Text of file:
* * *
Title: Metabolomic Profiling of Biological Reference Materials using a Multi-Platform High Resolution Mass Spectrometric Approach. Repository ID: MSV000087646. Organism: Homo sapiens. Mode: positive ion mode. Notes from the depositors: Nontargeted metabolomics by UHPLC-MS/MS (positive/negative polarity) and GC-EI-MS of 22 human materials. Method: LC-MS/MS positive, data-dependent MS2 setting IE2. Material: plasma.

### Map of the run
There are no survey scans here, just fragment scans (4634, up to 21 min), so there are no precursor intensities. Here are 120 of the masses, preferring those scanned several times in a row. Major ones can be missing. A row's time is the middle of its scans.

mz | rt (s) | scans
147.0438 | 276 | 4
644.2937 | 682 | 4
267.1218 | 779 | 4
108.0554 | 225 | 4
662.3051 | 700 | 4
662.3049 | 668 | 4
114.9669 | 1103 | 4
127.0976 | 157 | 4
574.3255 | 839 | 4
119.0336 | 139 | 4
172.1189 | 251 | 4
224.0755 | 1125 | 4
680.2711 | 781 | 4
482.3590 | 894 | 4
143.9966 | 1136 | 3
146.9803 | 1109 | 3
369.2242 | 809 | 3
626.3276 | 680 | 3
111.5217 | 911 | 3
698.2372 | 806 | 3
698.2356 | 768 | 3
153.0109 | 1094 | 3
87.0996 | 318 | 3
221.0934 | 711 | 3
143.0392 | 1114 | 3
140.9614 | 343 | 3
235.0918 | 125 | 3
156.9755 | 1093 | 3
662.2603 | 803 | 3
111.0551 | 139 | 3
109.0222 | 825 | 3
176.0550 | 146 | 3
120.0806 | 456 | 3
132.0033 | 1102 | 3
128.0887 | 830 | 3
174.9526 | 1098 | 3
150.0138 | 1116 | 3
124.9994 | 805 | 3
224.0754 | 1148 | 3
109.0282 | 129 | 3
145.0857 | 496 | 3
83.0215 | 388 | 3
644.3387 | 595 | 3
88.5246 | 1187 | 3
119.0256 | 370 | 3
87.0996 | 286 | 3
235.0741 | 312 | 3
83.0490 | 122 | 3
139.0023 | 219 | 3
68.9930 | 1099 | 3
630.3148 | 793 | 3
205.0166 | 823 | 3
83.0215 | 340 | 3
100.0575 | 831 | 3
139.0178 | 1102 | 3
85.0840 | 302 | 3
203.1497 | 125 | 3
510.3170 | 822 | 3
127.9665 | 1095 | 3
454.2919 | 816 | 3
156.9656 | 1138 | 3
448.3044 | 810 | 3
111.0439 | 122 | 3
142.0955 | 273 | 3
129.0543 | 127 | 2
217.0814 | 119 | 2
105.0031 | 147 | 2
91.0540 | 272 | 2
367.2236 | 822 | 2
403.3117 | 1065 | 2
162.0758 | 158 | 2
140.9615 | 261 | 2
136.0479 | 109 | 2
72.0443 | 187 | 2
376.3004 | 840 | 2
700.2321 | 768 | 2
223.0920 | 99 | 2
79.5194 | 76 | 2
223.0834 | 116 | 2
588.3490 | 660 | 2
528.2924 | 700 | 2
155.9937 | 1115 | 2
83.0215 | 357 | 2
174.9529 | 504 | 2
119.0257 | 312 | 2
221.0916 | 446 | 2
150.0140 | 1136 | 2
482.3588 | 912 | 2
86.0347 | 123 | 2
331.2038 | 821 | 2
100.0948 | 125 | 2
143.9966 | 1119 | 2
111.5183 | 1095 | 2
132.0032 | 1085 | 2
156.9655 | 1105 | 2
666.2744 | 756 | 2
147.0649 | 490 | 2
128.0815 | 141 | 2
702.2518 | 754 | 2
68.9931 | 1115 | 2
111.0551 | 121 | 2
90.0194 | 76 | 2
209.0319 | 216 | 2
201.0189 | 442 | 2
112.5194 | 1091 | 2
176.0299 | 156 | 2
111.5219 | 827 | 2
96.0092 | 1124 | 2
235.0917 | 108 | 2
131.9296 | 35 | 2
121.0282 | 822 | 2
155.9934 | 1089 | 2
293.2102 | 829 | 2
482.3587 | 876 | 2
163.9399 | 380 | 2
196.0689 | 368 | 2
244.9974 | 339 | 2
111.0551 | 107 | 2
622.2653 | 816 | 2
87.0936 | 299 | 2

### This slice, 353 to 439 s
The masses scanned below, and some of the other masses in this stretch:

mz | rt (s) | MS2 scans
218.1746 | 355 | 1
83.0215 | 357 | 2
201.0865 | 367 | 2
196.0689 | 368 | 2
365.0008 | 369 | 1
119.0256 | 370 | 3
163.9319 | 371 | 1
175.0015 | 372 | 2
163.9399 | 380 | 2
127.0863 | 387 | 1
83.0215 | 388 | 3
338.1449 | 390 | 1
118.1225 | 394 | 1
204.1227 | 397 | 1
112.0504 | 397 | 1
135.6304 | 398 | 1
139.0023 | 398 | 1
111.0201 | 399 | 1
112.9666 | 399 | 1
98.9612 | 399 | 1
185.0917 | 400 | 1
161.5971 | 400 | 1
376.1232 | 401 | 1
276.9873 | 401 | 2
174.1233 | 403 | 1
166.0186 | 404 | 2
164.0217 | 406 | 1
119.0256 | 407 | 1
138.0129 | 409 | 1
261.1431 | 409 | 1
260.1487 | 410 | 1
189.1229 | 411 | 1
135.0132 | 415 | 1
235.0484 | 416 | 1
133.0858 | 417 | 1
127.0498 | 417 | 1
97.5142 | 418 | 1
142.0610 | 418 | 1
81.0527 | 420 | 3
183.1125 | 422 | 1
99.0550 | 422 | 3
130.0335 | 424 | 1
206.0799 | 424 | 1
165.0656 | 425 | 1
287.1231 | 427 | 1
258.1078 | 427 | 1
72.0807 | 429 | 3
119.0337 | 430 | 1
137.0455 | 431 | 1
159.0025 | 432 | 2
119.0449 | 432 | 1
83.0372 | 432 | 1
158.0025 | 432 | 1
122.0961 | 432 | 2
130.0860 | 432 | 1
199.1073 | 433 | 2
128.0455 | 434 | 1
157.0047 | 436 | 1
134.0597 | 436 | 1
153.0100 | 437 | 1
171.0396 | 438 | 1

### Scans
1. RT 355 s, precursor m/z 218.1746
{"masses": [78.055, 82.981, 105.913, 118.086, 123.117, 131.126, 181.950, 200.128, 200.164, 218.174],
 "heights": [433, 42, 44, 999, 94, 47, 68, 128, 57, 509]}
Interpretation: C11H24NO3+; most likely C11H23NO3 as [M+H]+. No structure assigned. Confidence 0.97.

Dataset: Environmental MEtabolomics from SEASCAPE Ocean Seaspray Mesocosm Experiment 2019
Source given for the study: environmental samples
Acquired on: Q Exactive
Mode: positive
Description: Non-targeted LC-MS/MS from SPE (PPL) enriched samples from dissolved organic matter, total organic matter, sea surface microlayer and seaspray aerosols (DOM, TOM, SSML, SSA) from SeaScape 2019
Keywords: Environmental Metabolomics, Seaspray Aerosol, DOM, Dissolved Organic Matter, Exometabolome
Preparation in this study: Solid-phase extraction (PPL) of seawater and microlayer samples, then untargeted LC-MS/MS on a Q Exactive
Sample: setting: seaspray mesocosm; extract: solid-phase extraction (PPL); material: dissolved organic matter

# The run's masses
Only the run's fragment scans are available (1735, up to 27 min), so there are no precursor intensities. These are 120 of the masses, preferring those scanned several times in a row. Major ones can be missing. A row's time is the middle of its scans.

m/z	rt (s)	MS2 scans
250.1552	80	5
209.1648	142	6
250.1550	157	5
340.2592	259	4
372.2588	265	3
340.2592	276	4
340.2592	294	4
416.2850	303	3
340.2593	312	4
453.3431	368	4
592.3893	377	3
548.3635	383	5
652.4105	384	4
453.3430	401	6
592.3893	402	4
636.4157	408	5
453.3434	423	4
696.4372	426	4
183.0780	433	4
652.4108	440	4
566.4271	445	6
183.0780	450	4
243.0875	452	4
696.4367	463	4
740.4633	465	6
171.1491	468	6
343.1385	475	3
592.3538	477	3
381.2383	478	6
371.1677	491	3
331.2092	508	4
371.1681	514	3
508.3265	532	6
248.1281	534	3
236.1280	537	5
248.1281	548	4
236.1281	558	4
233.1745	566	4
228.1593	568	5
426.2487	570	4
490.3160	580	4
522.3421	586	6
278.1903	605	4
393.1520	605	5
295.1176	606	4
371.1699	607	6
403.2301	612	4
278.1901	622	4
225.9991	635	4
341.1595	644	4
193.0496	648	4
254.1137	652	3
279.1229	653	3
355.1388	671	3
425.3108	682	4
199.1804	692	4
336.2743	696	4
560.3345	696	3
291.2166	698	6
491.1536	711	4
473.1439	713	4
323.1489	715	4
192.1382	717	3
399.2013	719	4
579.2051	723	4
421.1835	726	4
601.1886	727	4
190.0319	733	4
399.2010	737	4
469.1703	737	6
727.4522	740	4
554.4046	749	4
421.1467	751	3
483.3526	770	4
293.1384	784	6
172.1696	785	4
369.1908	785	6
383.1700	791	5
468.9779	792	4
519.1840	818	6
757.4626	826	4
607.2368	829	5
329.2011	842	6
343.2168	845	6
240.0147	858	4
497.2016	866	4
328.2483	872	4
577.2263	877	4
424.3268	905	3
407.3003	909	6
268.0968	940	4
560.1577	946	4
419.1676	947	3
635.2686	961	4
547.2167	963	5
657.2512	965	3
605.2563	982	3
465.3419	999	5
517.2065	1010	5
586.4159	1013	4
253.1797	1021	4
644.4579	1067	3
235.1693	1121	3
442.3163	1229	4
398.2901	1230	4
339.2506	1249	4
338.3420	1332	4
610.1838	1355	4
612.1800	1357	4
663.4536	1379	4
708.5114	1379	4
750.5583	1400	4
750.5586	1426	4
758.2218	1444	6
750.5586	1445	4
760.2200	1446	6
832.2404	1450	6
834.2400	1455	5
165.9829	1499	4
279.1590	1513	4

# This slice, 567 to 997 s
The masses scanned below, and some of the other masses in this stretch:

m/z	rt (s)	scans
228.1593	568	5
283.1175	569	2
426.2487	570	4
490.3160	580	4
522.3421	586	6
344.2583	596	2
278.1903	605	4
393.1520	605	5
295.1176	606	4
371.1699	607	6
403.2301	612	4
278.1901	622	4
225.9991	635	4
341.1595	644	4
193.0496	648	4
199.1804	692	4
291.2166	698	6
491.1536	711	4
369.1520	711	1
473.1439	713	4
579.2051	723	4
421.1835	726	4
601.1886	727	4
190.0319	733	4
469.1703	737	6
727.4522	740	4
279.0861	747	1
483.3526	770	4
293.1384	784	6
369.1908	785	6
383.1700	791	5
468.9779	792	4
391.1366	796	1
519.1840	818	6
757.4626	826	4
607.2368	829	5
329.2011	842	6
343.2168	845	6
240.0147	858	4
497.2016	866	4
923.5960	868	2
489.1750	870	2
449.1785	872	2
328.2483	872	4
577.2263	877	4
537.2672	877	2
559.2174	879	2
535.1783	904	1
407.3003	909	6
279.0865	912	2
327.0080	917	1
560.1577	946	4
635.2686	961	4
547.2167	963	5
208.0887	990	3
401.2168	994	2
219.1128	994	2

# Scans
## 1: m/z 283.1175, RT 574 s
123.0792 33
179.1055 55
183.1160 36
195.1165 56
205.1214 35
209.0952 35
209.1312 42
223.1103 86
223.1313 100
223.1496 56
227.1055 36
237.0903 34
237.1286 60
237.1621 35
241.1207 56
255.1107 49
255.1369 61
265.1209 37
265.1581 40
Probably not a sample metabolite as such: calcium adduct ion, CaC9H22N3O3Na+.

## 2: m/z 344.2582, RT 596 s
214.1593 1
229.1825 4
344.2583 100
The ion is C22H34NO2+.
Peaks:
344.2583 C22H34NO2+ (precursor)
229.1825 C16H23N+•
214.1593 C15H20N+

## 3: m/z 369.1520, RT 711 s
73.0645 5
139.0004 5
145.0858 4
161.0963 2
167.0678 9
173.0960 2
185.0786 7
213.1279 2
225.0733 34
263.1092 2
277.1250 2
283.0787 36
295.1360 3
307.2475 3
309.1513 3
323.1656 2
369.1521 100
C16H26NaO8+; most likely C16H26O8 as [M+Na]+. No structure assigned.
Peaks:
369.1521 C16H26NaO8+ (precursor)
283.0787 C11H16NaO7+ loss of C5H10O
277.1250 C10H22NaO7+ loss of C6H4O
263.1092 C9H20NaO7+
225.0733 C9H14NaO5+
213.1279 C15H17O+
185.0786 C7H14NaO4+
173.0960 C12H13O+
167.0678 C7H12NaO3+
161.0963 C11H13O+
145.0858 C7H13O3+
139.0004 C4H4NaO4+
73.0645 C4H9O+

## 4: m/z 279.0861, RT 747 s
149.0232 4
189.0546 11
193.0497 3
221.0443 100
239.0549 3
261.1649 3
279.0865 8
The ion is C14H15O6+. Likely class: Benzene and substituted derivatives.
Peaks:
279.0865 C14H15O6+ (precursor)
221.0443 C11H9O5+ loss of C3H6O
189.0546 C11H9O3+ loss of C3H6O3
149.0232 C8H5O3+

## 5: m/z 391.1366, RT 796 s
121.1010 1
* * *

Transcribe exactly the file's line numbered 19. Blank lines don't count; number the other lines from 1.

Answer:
143.9966 | 1136 | 3